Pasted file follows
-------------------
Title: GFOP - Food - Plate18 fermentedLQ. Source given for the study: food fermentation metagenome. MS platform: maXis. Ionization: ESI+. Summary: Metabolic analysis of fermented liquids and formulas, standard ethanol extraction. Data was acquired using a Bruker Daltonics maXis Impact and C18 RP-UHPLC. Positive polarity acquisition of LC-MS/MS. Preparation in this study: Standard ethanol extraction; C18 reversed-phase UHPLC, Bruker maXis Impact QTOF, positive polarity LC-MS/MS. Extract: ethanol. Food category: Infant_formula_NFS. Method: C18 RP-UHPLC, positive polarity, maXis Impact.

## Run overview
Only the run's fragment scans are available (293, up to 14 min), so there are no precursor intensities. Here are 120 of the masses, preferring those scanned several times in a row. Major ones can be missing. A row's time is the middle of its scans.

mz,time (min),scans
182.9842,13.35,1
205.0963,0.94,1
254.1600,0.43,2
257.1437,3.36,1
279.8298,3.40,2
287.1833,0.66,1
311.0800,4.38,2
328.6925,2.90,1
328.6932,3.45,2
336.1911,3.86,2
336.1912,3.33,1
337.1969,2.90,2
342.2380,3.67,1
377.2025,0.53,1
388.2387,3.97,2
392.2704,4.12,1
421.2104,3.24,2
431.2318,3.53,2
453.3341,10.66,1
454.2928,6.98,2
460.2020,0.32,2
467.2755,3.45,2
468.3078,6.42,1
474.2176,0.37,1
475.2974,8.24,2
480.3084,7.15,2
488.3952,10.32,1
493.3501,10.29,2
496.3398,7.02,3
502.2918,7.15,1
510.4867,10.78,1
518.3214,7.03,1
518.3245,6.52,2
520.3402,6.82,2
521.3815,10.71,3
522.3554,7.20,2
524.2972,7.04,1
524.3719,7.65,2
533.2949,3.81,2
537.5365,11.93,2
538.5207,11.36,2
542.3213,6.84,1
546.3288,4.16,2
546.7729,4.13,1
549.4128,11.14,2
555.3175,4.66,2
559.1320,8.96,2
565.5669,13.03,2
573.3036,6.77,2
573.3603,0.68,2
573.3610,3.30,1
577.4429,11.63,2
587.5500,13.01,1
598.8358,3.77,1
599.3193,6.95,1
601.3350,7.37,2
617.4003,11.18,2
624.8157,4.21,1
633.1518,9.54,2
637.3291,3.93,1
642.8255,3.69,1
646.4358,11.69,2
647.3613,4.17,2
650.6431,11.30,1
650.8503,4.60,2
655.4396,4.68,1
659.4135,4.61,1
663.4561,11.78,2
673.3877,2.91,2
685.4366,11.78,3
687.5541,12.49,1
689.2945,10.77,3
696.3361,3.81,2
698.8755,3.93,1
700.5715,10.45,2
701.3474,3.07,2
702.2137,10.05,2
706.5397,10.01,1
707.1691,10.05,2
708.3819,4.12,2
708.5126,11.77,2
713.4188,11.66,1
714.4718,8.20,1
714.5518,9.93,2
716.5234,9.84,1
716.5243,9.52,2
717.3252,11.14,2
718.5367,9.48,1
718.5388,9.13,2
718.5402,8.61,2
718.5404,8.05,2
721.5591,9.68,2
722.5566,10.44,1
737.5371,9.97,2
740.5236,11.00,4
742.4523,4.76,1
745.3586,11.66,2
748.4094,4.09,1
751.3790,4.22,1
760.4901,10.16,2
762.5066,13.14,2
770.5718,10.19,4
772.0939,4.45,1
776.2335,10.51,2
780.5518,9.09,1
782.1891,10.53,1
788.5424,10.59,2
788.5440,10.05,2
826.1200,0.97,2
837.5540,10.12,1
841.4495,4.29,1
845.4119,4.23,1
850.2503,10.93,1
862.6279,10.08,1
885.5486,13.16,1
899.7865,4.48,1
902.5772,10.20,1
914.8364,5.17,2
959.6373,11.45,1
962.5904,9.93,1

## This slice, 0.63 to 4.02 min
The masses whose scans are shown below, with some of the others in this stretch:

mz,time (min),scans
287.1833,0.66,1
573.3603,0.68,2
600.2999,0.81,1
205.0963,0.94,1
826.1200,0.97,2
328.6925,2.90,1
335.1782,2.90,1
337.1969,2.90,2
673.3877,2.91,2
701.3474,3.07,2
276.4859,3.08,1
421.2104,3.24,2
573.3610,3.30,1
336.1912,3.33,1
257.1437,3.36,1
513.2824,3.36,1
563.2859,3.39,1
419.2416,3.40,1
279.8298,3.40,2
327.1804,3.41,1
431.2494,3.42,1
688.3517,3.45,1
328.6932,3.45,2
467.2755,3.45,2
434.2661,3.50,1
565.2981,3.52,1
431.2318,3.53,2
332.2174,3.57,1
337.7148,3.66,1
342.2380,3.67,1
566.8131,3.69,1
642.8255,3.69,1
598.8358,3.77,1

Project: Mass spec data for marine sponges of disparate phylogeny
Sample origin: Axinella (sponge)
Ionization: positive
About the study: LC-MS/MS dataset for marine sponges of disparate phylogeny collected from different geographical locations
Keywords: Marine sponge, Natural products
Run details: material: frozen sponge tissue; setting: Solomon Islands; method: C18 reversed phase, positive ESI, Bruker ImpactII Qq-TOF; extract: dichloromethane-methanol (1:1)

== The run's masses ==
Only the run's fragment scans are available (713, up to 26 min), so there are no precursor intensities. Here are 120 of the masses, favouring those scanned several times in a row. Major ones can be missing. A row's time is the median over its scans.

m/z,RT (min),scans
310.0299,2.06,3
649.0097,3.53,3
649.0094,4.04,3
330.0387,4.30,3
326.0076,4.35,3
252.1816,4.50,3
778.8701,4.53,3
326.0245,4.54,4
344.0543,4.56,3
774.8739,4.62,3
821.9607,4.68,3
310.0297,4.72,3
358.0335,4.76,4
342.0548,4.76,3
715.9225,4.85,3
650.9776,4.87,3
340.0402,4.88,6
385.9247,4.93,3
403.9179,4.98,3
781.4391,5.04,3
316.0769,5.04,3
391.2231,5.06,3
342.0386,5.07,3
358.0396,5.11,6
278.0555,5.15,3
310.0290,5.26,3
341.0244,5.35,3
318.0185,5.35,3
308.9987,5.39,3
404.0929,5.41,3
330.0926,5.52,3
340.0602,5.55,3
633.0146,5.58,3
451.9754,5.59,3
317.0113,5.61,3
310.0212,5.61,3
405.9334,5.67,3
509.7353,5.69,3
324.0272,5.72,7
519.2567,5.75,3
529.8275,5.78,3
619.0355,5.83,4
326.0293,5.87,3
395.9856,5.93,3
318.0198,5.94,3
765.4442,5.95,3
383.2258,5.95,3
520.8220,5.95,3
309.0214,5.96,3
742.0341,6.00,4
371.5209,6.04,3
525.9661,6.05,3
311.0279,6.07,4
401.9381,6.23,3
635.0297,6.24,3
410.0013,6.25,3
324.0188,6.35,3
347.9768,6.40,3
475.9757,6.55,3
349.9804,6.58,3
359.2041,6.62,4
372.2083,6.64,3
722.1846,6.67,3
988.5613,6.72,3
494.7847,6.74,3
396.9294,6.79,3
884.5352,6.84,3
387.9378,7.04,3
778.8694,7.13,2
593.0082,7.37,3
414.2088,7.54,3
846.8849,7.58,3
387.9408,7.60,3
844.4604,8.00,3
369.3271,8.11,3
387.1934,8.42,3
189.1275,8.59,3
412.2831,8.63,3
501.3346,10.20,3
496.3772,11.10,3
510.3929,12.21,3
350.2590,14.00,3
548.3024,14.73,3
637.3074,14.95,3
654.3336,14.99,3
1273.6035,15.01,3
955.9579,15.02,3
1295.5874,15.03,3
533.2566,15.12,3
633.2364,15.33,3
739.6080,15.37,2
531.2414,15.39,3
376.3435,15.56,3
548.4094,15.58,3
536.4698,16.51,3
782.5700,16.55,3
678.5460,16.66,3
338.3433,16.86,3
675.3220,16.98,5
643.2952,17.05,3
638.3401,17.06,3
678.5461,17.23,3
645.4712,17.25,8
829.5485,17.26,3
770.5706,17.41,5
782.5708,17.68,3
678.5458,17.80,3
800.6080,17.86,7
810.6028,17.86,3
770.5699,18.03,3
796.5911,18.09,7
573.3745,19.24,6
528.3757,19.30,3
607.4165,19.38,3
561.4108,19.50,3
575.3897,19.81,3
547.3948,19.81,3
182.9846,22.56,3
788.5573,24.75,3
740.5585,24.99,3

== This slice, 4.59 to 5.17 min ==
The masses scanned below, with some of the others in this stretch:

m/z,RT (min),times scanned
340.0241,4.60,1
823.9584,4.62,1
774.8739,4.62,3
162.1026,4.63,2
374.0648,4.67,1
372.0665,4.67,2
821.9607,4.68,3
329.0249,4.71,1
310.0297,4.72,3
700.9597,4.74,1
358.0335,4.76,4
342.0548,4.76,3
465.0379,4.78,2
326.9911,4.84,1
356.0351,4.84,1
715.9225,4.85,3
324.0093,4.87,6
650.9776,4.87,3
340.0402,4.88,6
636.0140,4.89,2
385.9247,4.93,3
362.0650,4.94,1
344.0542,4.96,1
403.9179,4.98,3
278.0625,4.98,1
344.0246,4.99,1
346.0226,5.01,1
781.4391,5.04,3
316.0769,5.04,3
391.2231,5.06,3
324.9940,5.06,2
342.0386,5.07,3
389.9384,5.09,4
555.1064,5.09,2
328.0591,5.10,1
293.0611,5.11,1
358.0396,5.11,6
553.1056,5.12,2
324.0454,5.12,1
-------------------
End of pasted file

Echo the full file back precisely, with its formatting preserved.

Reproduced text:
Title: GFOP - Food - Plate18 fermentedLQ. Source given for the study: food fermentation metagenome. MS platform: maXis. Ionization: ESI+. Summary: Metabolic analysis of fermented liquids and formulas, standard ethanol extraction. Data was acquired using a Bruker Daltonics maXis Impact and C18 RP-UHPLC. Positive polarity acquisition of LC-MS/MS. Preparation in this study: Standard ethanol extraction; C18 reversed-phase UHPLC, Bruker maXis Impact QTOF, positive polarity LC-MS/MS. Extract: ethanol. Food category: Infant_formula_NFS. Method: C18 RP-UHPLC, positive polarity, maXis Impact.

## Run overview
Only the run's fragment scans are available (293, up to 14 min), so there are no precursor intensities. Here are 120 of the masses, preferring those scanned several times in a row. Major ones can be missing. A row's time is the middle of its scans.

mz,time (min),scans
182.9842,13.35,1
205.0963,0.94,1
254.1600,0.43,2
257.1437,3.36,1
279.8298,3.40,2
287.1833,0.66,1
311.0800,4.38,2
328.6925,2.90,1
328.6932,3.45,2
336.1911,3.86,2
336.1912,3.33,1
337.1969,2.90,2
342.2380,3.67,1
377.2025,0.53,1
388.2387,3.97,2
392.2704,4.12,1
421.2104,3.24,2
431.2318,3.53,2
453.3341,10.66,1
454.2928,6.98,2
460.2020,0.32,2
467.2755,3.45,2
468.3078,6.42,1
474.2176,0.37,1
475.2974,8.24,2
480.3084,7.15,2
488.3952,10.32,1
493.3501,10.29,2
496.3398,7.02,3
502.2918,7.15,1
510.4867,10.78,1
518.3214,7.03,1
518.3245,6.52,2
520.3402,6.82,2
521.3815,10.71,3
522.3554,7.20,2
524.2972,7.04,1
524.3719,7.65,2
533.2949,3.81,2
537.5365,11.93,2
538.5207,11.36,2
542.3213,6.84,1
546.3288,4.16,2
546.7729,4.13,1
549.4128,11.14,2
555.3175,4.66,2
559.1320,8.96,2
565.5669,13.03,2
573.3036,6.77,2
573.3603,0.68,2
573.3610,3.30,1
577.4429,11.63,2
587.5500,13.01,1
598.8358,3.77,1
599.3193,6.95,1
601.3350,7.37,2
617.4003,11.18,2
624.8157,4.21,1
633.1518,9.54,2
637.3291,3.93,1
642.8255,3.69,1
646.4358,11.69,2
647.3613,4.17,2
650.6431,11.30,1
650.8503,4.60,2
655.4396,4.68,1
659.4135,4.61,1
663.4561,11.78,2
673.3877,2.91,2
685.4366,11.78,3
687.5541,12.49,1
689.2945,10.77,3
696.3361,3.81,2
698.8755,3.93,1
700.5715,10.45,2
701.3474,3.07,2
702.2137,10.05,2
706.5397,10.01,1
707.1691,10.05,2
708.3819,4.12,2
708.5126,11.77,2
713.4188,11.66,1
714.4718,8.20,1
714.5518,9.93,2
716.5234,9.84,1
716.5243,9.52,2
717.3252,11.14,2
718.5367,9.48,1
718.5388,9.13,2
718.5402,8.61,2
718.5404,8.05,2
721.5591,9.68,2
722.5566,10.44,1
737.5371,9.97,2
740.5236,11.00,4
742.4523,4.76,1
745.3586,11.66,2
748.4094,4.09,1
751.3790,4.22,1
760.4901,10.16,2
762.5066,13.14,2
770.5718,10.19,4
772.0939,4.45,1
776.2335,10.51,2
780.5518,9.09,1
782.1891,10.53,1
788.5424,10.59,2
788.5440,10.05,2
826.1200,0.97,2
837.5540,10.12,1
841.4495,4.29,1
845.4119,4.23,1
850.2503,10.93,1
862.6279,10.08,1
885.5486,13.16,1
899.7865,4.48,1
902.5772,10.20,1
914.8364,5.17,2
959.6373,11.45,1
962.5904,9.93,1

## This slice, 0.63 to 4.02 min
The masses whose scans are shown below, with some of the others in this stretch:

mz,time (min),scans
287.1833,0.66,1
573.3603,0.68,2
600.2999,0.81,1
205.0963,0.94,1
826.1200,0.97,2
328.6925,2.90,1
335.1782,2.90,1
337.1969,2.90,2
673.3877,2.91,2
701.3474,3.07,2
276.4859,3.08,1
421.2104,3.24,2
573.3610,3.30,1
336.1912,3.33,1
257.1437,3.36,1
513.2824,3.36,1
563.2859,3.39,1
419.2416,3.40,1
279.8298,3.40,2
327.1804,3.41,1
431.2494,3.42,1
688.3517,3.45,1
328.6932,3.45,2
467.2755,3.45,2
434.2661,3.50,1
565.2981,3.52,1
431.2318,3.53,2
332.2174,3.57,1
337.7148,3.66,1
342.2380,3.67,1
566.8131,3.69,1
642.8255,3.69,1
598.8358,3.77,1

Project: Mass spec data for marine sponges of disparate phylogeny
Sample origin: Axinella (sponge)
Ionization: positive
About the study: LC-MS/MS dataset for marine sponges of disparate phylogeny collected from different geographical locations
Keywords: Marine sponge, Natural products
Run details: material: frozen sponge tissue; setting: Solomon Islands; method: C18 reversed phase, positive ESI, Bruker ImpactII Qq-TOF; extract: dichloromethane-methanol (1:1)

== The run's masses ==
Only the run's fragment scans are available (713, up to 26 min), so there are no precursor intensities. Here are 120 of the masses, favouring those scanned several times in a row. Major ones can be missing. A row's time is the median over its scans.

m/z,RT (min),scans
310.0299,2.06,3
649.0097,3.53,3
649.0094,4.04,3
330.0387,4.30,3
326.0076,4.35,3
252.1816,4.50,3
778.8701,4.53,3
326.0245,4.54,4
344.0543,4.56,3
774.8739,4.62,3
821.9607,4.68,3
310.0297,4.72,3
358.0335,4.76,4
342.0548,4.76,3
715.9225,4.85,3
650.9776,4.87,3
340.0402,4.88,6
385.9247,4.93,3
403.9179,4.98,3
781.4391,5.04,3
316.0769,5.04,3
391.2231,5.06,3
342.0386,5.07,3
358.0396,5.11,6
278.0555,5.15,3
310.0290,5.26,3
341.0244,5.35,3
318.0185,5.35,3
308.9987,5.39,3
404.0929,5.41,3
330.0926,5.52,3
340.0602,5.55,3
633.0146,5.58,3
451.9754,5.59,3
317.0113,5.61,3
310.0212,5.61,3
405.9334,5.67,3
509.7353,5.69,3
324.0272,5.72,7
519.2567,5.75,3
529.8275,5.78,3
619.0355,5.83,4
326.0293,5.87,3
395.9856,5.93,3
318.0198,5.94,3
765.4442,5.95,3
383.2258,5.95,3
520.8220,5.95,3
309.0214,5.96,3
742.0341,6.00,4
371.5209,6.04,3
525.9661,6.05,3
311.0279,6.07,4
401.9381,6.23,3
635.0297,6.24,3
410.0013,6.25,3
324.0188,6.35,3
347.9768,6.40,3
475.9757,6.55,3
349.9804,6.58,3
359.2041,6.62,4
372.2083,6.64,3
722.1846,6.67,3
988.5613,6.72,3
494.7847,6.74,3
396.9294,6.79,3
884.5352,6.84,3
387.9378,7.04,3
778.8694,7.13,2
593.0082,7.37,3
414.2088,7.54,3
846.8849,7.58,3
387.9408,7.60,3
844.4604,8.00,3
369.3271,8.11,3
387.1934,8.42,3
189.1275,8.59,3
412.2831,8.63,3
501.3346,10.20,3
496.3772,11.10,3
510.3929,12.21,3
350.2590,14.00,3
548.3024,14.73,3
637.3074,14.95,3
654.3336,14.99,3
1273.6035,15.01,3
955.9579,15.02,3
1295.5874,15.03,3
533.2566,15.12,3
633.2364,15.33,3
739.6080,15.37,2
531.2414,15.39,3
376.3435,15.56,3
548.4094,15.58,3
536.4698,16.51,3
782.5700,16.55,3
678.5460,16.66,3
338.3433,16.86,3
675.3220,16.98,5
643.2952,17.05,3
638.3401,17.06,3
678.5461,17.23,3
645.4712,17.25,8
829.5485,17.26,3
770.5706,17.41,5
782.5708,17.68,3
678.5458,17.80,3
800.6080,17.86,7
810.6028,17.86,3
770.5699,18.03,3
796.5911,18.09,7
573.3745,19.24,6
528.3757,19.30,3
607.4165,19.38,3
561.4108,19.50,3
575.3897,19.81,3
547.3948,19.81,3
182.9846,22.56,3
788.5573,24.75,3
740.5585,24.99,3

== This slice, 4.59 to 5.17 min ==
The masses scanned below, with some of the others in this stretch:

m/z,RT (min),times scanned
340.0241,4.60,1
823.9584,4.62,1
774.8739,4.62,3
162.1026,4.63,2
374.0648,4.67,1
372.0665,4.67,2
821.9607,4.68,3
329.0249,4.71,1
310.0297,4.72,3
700.9597,4.74,1
358.0335,4.76,4
342.0548,4.76,3
465.0379,4.78,2
326.9911,4.84,1
356.0351,4.84,1
715.9225,4.85,3
324.0093,4.87,6
650.9776,4.87,3
340.0402,4.88,6
636.0140,4.89,2
385.9247,4.93,3
362.0650,4.94,1
344.0542,4.96,1
403.9179,4.98,3
278.0625,4.98,1
344.0246,4.99,1
346.0226,5.01,1
781.4391,5.04,3
316.0769,5.04,3
391.2231,5.06,3
324.9940,5.06,2
342.0386,5.07,3
389.9384,5.09,4
555.1064,5.09,2
328.0591,5.10,1
293.0611,5.11,1
358.0396,5.11,6
553.1056,5.12,2
324.0454,5.12,1